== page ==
The Godforsaken Mess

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Hidden within the new Taylor Swift album we were gifted with at the stroke of midnight is a teenage love triangle, told from distinct perspectives in three separate songs: “Cardigan,” “August,” and “Betty.” “I created character arcs and recurring themes that map out who is singing about who,” she explained.

Outside of this triangle, however, is a whole other mess: “Illicit Affairs,” co-written by Jack Antonoff. With twinkling instrumentation that includes a pedal steel guitar, it’s the underrated romantic tragedy of Folklore. The story starts in “beautiful rooms” and ends “with meetings in parking lots,” adding up to a song that makes you halt your rocking chair and lean in a little closer. Swift always excels at imagery in her songs, but Folklore takes her narratives to a new level of resonant detail. There are high heels (“Cardigan,” “Mirrorball”), skateboards (“Betty”), and yogurt shops (“Invisible String”). And on “Illicit Affairs,” she expertly packs a tale of infidelity into just a few short verses, complete with abandoned perfume, secret language, and the lies that seamlessly stitch it all together.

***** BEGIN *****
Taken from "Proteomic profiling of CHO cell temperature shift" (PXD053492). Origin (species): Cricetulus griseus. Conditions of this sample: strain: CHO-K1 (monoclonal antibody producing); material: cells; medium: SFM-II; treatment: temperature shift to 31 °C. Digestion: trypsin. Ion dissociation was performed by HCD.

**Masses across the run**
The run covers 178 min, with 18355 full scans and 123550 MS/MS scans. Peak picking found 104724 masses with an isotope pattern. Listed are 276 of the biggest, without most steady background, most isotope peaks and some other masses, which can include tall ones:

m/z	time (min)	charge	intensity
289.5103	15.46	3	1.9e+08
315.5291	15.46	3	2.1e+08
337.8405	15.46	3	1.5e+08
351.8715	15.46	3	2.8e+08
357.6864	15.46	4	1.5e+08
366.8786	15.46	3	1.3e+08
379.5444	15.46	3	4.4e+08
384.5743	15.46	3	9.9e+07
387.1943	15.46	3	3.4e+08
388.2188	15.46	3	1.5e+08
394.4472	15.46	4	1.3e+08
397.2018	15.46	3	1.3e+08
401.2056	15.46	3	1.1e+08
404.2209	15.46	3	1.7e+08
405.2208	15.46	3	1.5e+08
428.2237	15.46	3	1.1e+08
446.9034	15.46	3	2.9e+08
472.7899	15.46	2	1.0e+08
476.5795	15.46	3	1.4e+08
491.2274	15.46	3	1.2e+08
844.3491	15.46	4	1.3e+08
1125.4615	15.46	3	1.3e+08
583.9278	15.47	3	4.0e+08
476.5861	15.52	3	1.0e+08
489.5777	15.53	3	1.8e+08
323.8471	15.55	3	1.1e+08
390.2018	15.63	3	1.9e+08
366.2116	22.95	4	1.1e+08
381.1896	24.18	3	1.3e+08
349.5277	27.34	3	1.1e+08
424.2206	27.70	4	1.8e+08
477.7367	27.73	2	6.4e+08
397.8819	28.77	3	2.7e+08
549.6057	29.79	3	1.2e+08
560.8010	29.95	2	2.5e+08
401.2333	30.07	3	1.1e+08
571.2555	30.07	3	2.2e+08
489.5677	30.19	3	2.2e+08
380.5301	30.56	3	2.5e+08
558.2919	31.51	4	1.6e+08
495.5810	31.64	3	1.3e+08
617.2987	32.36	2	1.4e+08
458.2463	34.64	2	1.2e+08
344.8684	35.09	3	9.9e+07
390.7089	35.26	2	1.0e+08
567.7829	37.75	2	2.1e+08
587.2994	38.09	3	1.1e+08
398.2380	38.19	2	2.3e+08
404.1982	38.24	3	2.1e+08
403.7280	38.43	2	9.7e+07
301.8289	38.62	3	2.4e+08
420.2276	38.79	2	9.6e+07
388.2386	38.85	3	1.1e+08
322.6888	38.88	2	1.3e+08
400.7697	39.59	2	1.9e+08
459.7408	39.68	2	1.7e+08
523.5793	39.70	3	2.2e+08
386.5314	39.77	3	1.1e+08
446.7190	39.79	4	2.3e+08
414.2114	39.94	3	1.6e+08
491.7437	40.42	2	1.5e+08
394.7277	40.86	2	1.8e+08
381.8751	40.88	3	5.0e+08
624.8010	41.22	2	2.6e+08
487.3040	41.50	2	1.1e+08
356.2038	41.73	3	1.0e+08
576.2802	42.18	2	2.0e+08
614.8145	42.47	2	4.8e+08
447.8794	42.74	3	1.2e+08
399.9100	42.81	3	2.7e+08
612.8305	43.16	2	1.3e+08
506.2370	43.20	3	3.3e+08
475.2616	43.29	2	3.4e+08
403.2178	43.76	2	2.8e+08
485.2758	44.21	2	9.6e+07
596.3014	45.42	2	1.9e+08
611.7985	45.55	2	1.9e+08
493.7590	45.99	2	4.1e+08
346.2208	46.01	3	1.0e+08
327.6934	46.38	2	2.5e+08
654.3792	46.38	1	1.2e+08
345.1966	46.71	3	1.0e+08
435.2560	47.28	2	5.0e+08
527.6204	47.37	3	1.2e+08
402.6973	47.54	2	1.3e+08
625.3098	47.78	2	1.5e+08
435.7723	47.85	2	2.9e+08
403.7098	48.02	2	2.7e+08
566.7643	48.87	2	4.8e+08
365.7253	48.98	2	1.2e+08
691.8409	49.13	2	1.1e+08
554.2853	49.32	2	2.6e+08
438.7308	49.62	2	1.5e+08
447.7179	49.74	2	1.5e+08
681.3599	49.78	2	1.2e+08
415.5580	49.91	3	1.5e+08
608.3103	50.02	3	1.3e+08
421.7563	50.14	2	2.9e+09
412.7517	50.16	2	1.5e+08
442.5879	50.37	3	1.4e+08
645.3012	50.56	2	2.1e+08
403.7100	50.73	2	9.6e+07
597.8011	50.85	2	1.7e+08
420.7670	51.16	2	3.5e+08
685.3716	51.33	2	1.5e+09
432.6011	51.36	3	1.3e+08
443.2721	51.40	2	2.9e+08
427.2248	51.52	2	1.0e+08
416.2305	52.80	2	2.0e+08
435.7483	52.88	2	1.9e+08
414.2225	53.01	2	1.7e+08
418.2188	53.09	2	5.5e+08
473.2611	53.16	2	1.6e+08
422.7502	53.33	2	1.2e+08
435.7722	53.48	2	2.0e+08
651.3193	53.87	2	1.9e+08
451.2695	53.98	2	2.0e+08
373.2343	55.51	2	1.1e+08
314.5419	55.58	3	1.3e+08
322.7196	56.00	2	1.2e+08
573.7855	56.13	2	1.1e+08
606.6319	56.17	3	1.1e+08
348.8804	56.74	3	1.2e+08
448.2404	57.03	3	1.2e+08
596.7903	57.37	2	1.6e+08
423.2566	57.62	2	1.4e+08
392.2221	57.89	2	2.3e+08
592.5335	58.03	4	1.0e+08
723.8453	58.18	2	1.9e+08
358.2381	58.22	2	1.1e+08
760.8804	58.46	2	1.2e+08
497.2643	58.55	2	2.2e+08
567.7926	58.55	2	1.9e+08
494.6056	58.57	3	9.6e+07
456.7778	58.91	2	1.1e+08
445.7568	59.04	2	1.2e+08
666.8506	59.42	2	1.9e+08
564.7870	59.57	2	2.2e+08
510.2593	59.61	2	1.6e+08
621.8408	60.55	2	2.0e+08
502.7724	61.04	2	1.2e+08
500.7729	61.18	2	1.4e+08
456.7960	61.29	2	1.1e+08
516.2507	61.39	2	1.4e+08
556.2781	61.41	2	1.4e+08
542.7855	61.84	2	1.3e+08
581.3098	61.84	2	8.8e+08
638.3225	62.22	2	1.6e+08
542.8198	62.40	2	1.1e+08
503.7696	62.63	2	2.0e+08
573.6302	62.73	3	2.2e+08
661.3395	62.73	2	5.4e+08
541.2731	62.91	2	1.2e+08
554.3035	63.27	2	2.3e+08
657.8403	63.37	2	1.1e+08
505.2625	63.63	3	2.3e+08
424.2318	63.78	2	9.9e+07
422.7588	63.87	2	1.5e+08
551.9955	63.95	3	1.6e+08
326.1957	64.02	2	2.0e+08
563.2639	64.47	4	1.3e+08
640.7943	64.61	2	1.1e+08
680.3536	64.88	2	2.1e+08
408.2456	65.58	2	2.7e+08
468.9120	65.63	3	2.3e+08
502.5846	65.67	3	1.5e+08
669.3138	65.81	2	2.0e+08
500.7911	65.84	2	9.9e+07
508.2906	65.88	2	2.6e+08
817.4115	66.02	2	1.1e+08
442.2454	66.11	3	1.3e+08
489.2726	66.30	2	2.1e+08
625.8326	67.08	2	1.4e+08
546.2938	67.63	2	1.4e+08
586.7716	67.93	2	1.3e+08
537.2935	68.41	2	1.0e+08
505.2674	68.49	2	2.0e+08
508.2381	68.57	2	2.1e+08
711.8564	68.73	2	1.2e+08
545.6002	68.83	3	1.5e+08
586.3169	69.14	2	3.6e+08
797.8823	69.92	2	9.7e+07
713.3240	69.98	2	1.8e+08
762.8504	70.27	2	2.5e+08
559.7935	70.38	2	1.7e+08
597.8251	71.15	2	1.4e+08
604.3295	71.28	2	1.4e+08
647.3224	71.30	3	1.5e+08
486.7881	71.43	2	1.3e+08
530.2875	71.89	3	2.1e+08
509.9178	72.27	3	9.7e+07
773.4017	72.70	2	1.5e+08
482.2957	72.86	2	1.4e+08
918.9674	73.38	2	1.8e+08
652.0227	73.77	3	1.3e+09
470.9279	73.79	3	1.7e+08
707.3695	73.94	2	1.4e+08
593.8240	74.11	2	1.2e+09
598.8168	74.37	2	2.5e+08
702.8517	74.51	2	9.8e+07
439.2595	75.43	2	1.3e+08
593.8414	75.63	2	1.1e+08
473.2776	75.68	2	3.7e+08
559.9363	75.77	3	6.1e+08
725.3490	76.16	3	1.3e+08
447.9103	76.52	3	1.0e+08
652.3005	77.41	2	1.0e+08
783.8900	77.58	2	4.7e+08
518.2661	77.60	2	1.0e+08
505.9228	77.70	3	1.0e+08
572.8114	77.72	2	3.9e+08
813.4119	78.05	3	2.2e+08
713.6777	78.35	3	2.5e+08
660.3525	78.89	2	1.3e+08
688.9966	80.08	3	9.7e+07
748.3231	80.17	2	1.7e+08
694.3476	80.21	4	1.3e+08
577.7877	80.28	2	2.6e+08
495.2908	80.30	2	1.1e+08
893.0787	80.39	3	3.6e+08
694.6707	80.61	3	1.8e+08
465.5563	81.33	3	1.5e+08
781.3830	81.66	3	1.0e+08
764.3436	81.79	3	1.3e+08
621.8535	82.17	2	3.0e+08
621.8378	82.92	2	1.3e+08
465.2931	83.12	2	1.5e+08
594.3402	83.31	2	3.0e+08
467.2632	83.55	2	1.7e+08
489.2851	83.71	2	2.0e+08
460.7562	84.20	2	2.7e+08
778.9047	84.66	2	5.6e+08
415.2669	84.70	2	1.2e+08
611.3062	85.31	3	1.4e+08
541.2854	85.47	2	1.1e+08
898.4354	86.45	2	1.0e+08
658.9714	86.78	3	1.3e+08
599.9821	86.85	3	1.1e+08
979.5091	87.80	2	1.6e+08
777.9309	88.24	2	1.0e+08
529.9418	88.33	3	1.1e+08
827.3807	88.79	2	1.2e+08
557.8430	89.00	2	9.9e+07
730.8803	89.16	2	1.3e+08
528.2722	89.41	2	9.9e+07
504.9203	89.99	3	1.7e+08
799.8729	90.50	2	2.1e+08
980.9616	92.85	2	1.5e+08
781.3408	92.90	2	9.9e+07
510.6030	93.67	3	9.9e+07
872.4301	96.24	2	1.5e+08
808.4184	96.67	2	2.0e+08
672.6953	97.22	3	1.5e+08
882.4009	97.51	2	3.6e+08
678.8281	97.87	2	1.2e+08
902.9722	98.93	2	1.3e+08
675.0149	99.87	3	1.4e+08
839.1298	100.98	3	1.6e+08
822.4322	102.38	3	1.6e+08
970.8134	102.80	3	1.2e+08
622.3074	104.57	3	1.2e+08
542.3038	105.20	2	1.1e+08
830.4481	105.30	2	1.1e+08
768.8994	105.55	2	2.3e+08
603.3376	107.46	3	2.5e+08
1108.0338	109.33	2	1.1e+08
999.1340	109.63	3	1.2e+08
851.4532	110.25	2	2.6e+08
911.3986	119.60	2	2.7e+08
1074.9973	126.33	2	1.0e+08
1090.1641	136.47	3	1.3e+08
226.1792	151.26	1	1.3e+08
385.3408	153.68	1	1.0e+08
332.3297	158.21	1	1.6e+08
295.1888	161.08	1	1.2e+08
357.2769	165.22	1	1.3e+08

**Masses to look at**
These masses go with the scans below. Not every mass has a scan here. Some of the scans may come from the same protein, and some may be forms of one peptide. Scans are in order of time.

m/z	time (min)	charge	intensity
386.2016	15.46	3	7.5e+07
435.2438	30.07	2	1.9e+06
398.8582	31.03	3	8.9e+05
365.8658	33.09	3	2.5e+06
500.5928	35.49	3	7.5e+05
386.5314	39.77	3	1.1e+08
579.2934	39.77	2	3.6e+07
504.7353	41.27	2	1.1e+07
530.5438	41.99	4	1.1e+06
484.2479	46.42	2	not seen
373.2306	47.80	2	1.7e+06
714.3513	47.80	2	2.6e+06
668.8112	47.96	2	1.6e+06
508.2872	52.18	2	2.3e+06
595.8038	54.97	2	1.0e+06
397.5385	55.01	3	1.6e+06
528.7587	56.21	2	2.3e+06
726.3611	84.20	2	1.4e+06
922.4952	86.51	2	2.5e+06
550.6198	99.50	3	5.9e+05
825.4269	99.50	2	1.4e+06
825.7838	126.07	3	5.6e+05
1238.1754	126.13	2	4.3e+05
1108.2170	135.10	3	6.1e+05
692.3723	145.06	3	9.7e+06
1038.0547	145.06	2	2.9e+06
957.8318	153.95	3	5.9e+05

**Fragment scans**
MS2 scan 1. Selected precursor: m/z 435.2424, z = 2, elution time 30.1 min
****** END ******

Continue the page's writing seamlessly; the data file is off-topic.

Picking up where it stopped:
In some ways, the lyrics are reminiscent of another recent song: the emotional affair sketched out on Phoebe Bridgers’ “Savior Complex.” But here, the crocodile tears run a little deeper. The climax in the final verse — in which Swift declares “Don’t call me kid/Don’t call me baby” — is enough to make Rick regret his final words to Ilsa in Casablanca. She untangles her fury, taking her guard down in the process. She wants to scream “Look at this godforsaken mess that you made me,” but she doesn’t. Instead, she boils her hurt down to final words, a sign-off for the ages. “For you, I would ruin myself,” she sings. “A million little times.”

Find a playlist of all of our recent Songs You Need to Know selections on Spotify.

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